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Do salespeople’s online profile pictures predict the number of online reviews? Effect of a babyface

Alexis Yim (Davis College of Business and Economics, Radford University, Radford, Virginia, USA)
Bradley Price (John Chambers College of Business and Economics, West Virginia University, Morgantown, West Virginia, USA)
Raj Agnihotri (Ivy College of Business, Iowa State University, Ames, Iowa, USA)
Annie Peng Cui (John Chambers College of Business and Economics, West Virginia University, Morgantown, West Virginia, USA)

European Journal of Marketing

ISSN: 0309-0566

Article publication date: 19 December 2022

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Abstract

Purpose

This study aims to investigate the impact of a salesperson’s babyface in his/her profile picture on the number of online reviews the salesperson receives. In addition to testing the direct relationship, this study explores the moderating roles of salesperson gender and consumer involvement.

Design/methodology/approach

Responding to the call for field-based consumer research, the authors test their theory using an experimental design and a field study. Study 1 employs an experimental design in high and low involvement service settings to test the effect of a babyface on consumers’ intention to write online reviews. Study 2 uses field data, utilising real estate salespeople’s online profile pictures to test the effect of salespeople’s babyface on the number of online reviews they receive. It does so by using an artificial intelligence facial recognition application interface.

Findings

A salesperson’s babyface results in fewer online reviews in situations in which consumers are highly involved in the purchase process. By contrast, a salesperson’s babyface engenders more online reviews when consumers purchase low involvement services. The adverse effect of a babyface on the number of online reviews, however, attenuates when a salesperson is female.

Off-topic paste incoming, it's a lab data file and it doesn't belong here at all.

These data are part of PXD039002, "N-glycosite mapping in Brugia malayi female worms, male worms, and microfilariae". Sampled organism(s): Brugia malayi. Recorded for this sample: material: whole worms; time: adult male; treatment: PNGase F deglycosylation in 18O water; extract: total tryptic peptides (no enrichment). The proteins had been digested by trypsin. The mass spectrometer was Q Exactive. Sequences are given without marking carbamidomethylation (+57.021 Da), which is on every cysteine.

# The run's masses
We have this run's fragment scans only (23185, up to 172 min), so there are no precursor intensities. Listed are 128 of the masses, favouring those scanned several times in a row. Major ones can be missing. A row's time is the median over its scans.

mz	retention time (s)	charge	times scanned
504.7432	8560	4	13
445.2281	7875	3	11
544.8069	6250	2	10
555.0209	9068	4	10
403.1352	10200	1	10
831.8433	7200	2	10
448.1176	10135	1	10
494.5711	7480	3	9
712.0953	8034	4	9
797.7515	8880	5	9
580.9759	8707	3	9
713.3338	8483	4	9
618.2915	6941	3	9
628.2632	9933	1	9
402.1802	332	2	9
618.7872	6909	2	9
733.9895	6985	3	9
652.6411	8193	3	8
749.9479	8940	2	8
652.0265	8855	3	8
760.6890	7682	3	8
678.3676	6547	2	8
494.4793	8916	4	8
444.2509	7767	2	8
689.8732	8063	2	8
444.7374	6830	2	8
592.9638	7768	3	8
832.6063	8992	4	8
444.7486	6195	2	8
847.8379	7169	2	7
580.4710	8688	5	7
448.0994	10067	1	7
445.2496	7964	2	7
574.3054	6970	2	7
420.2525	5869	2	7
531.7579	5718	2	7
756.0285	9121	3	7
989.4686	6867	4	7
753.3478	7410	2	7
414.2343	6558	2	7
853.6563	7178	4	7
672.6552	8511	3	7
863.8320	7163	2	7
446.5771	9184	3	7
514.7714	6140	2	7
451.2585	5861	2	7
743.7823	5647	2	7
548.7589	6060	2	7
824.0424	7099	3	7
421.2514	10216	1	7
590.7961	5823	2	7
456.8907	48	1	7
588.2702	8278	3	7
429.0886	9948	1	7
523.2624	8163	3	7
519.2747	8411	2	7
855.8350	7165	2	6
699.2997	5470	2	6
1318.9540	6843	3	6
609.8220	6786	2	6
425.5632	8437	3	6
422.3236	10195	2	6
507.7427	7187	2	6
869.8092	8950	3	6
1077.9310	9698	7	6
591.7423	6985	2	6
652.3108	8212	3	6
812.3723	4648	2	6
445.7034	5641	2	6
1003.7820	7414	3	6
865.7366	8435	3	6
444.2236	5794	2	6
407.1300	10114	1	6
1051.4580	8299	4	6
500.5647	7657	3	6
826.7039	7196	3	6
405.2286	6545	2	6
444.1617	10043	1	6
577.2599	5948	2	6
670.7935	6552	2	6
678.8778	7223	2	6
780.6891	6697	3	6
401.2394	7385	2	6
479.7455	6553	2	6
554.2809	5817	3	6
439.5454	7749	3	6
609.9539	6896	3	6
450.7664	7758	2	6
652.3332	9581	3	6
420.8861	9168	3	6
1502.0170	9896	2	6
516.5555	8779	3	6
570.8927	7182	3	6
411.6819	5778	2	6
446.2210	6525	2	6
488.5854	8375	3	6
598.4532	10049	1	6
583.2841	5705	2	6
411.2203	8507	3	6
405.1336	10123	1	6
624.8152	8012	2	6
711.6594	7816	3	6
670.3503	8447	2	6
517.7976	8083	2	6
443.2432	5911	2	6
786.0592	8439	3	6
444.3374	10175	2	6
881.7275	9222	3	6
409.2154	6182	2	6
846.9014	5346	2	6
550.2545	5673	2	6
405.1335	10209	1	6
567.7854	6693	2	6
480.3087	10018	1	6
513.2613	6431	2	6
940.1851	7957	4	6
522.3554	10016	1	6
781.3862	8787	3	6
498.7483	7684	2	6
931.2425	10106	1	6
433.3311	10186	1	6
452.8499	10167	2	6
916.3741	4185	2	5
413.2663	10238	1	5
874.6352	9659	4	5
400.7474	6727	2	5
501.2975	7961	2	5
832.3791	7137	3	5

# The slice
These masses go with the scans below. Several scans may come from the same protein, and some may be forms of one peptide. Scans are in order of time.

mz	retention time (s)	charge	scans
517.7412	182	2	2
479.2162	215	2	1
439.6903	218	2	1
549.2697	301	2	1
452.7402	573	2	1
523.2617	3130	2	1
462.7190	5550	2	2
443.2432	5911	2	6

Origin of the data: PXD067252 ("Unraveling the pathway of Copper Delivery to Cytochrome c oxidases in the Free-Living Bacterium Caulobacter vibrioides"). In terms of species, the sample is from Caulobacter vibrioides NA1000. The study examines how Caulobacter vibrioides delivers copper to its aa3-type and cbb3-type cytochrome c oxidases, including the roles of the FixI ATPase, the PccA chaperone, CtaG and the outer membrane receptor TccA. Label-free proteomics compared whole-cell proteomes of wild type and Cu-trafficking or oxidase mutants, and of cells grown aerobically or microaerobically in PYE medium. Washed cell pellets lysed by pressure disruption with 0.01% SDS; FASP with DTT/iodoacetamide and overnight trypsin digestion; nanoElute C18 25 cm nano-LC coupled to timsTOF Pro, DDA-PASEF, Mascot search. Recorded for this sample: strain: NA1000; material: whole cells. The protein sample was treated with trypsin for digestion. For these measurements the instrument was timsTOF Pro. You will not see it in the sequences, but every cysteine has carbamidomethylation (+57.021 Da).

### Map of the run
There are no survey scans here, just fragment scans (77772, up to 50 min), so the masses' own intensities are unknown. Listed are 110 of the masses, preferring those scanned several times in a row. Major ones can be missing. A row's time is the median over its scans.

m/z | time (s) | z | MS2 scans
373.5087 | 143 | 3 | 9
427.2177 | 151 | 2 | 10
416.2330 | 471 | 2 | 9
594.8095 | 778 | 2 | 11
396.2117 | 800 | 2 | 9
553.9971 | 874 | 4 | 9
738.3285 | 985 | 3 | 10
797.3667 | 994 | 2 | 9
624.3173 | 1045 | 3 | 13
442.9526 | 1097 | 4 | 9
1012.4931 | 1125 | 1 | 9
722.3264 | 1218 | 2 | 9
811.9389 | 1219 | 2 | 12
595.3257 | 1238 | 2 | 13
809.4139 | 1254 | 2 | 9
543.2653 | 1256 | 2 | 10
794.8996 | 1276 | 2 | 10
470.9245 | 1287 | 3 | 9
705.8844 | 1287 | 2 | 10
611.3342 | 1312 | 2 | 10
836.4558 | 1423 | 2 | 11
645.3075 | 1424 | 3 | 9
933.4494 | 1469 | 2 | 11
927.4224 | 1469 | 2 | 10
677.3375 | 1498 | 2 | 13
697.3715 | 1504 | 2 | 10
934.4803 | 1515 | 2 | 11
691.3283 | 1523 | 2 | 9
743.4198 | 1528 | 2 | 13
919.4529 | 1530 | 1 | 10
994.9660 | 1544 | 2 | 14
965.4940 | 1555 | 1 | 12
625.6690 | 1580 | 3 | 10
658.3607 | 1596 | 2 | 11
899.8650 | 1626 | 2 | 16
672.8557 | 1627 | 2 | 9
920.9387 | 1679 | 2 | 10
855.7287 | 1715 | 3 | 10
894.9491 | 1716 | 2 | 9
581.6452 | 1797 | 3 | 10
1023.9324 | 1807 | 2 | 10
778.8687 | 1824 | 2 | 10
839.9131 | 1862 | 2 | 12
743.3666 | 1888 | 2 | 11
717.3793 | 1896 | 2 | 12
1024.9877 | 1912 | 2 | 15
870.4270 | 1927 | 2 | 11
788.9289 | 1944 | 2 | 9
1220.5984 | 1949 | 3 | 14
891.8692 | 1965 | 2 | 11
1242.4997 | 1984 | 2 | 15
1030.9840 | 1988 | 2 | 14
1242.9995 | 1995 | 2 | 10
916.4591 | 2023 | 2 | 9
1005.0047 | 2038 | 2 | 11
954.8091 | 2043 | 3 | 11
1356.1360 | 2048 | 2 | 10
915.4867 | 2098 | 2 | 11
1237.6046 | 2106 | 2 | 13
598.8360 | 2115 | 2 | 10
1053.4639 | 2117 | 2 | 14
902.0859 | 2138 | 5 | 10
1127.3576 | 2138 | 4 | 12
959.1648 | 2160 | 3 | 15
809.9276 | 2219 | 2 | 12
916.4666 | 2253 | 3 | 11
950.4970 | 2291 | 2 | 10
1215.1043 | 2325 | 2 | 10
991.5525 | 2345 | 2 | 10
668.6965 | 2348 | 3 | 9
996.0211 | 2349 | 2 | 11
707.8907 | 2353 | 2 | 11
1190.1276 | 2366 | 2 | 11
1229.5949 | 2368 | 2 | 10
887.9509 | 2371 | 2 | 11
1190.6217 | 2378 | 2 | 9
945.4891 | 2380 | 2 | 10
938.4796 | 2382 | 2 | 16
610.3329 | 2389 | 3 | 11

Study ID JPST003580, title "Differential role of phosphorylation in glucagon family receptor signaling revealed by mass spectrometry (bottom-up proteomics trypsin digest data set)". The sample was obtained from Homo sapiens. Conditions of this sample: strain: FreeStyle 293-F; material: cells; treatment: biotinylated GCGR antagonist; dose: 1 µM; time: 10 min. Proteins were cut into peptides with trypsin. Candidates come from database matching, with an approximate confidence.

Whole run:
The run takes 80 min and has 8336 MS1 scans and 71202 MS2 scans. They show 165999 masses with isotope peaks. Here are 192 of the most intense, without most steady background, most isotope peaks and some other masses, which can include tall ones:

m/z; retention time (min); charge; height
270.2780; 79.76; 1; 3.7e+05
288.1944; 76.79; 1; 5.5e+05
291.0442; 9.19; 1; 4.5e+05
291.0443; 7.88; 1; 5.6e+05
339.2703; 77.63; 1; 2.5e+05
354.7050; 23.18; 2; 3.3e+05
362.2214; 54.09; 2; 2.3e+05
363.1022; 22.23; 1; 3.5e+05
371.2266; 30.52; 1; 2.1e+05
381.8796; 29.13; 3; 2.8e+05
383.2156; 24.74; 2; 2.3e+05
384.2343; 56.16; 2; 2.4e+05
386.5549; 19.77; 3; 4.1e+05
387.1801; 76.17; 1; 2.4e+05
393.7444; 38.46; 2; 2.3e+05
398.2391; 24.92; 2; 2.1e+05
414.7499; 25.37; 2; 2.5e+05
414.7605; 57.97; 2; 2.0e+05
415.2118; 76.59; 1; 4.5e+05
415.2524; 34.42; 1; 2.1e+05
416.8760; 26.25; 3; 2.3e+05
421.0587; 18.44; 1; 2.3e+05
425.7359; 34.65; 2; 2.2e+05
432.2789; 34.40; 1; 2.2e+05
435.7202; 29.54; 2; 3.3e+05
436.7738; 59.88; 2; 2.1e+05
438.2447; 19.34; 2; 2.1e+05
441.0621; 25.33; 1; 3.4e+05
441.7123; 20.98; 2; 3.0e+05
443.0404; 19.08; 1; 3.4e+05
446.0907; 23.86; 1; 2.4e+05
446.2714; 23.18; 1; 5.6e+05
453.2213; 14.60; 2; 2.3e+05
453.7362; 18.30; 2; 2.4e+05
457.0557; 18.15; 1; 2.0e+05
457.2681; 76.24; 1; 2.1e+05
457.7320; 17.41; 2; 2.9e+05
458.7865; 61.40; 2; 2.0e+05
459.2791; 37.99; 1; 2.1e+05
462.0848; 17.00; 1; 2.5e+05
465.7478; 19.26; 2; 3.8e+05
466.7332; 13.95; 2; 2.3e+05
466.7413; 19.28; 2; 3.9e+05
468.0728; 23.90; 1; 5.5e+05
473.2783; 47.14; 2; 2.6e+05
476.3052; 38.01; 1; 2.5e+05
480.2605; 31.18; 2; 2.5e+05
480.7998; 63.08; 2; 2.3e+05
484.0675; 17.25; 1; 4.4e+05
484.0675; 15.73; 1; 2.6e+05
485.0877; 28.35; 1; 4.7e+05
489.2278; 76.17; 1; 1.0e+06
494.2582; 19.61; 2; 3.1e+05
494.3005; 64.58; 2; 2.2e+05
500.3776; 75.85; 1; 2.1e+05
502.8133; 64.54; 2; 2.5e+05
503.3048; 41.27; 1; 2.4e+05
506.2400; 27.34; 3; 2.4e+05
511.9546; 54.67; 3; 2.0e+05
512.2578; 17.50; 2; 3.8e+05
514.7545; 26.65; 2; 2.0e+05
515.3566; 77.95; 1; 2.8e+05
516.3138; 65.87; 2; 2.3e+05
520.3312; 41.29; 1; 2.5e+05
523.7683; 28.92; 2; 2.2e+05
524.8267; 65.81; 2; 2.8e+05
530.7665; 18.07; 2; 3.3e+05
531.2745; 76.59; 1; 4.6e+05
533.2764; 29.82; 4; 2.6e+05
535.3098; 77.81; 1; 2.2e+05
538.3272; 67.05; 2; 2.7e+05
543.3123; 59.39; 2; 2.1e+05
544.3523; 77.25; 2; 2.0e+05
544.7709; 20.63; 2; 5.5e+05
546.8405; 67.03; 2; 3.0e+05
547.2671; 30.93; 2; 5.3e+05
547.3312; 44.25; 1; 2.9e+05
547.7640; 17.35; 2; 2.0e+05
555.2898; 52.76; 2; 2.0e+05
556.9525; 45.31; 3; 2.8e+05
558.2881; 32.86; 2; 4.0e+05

Research limitations/implications

Limited information about salespeople, a skewed number of online reviews and blurry online profile pictures from a real-world data set constitute the study’s limitations.

Practical implications

When consumers are highly involved in the purchase process, salespeople should appear mature in their online profile photos to engender more online reviews. However, salespeople providing low involvement services should opt for online profile pictures reflecting babyish facial features to generate more online reviews.

Originality/value

Research has shown that salespeople’s physical appearance plays an important role in consumers’ perceptions of salespeople and their performance. Although abundant research and practice have shown the importance of online reviews, less is known about how online profile pictures affect online reviews. Thus, building on well-studied cases of an overgeneralization effect, this work examines the extent to which salespeople’s babyface features in their online profile picture affects the number of online reviews received in a real-world setting.

Keywords

Citation

Yim, A., Price, B., Agnihotri, R. and Cui, A.P. (2022), "Do salespeople’s online profile pictures predict the number of online reviews? Effect of a babyface", European Journal of Marketing, Vol. ahead-of-print No. ahead-of-print. https://doi.org/10.1108/EJM-03-2022-0173

Publisher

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Emerald Publishing Limited

Copyright © 2022, Emerald Publishing Limited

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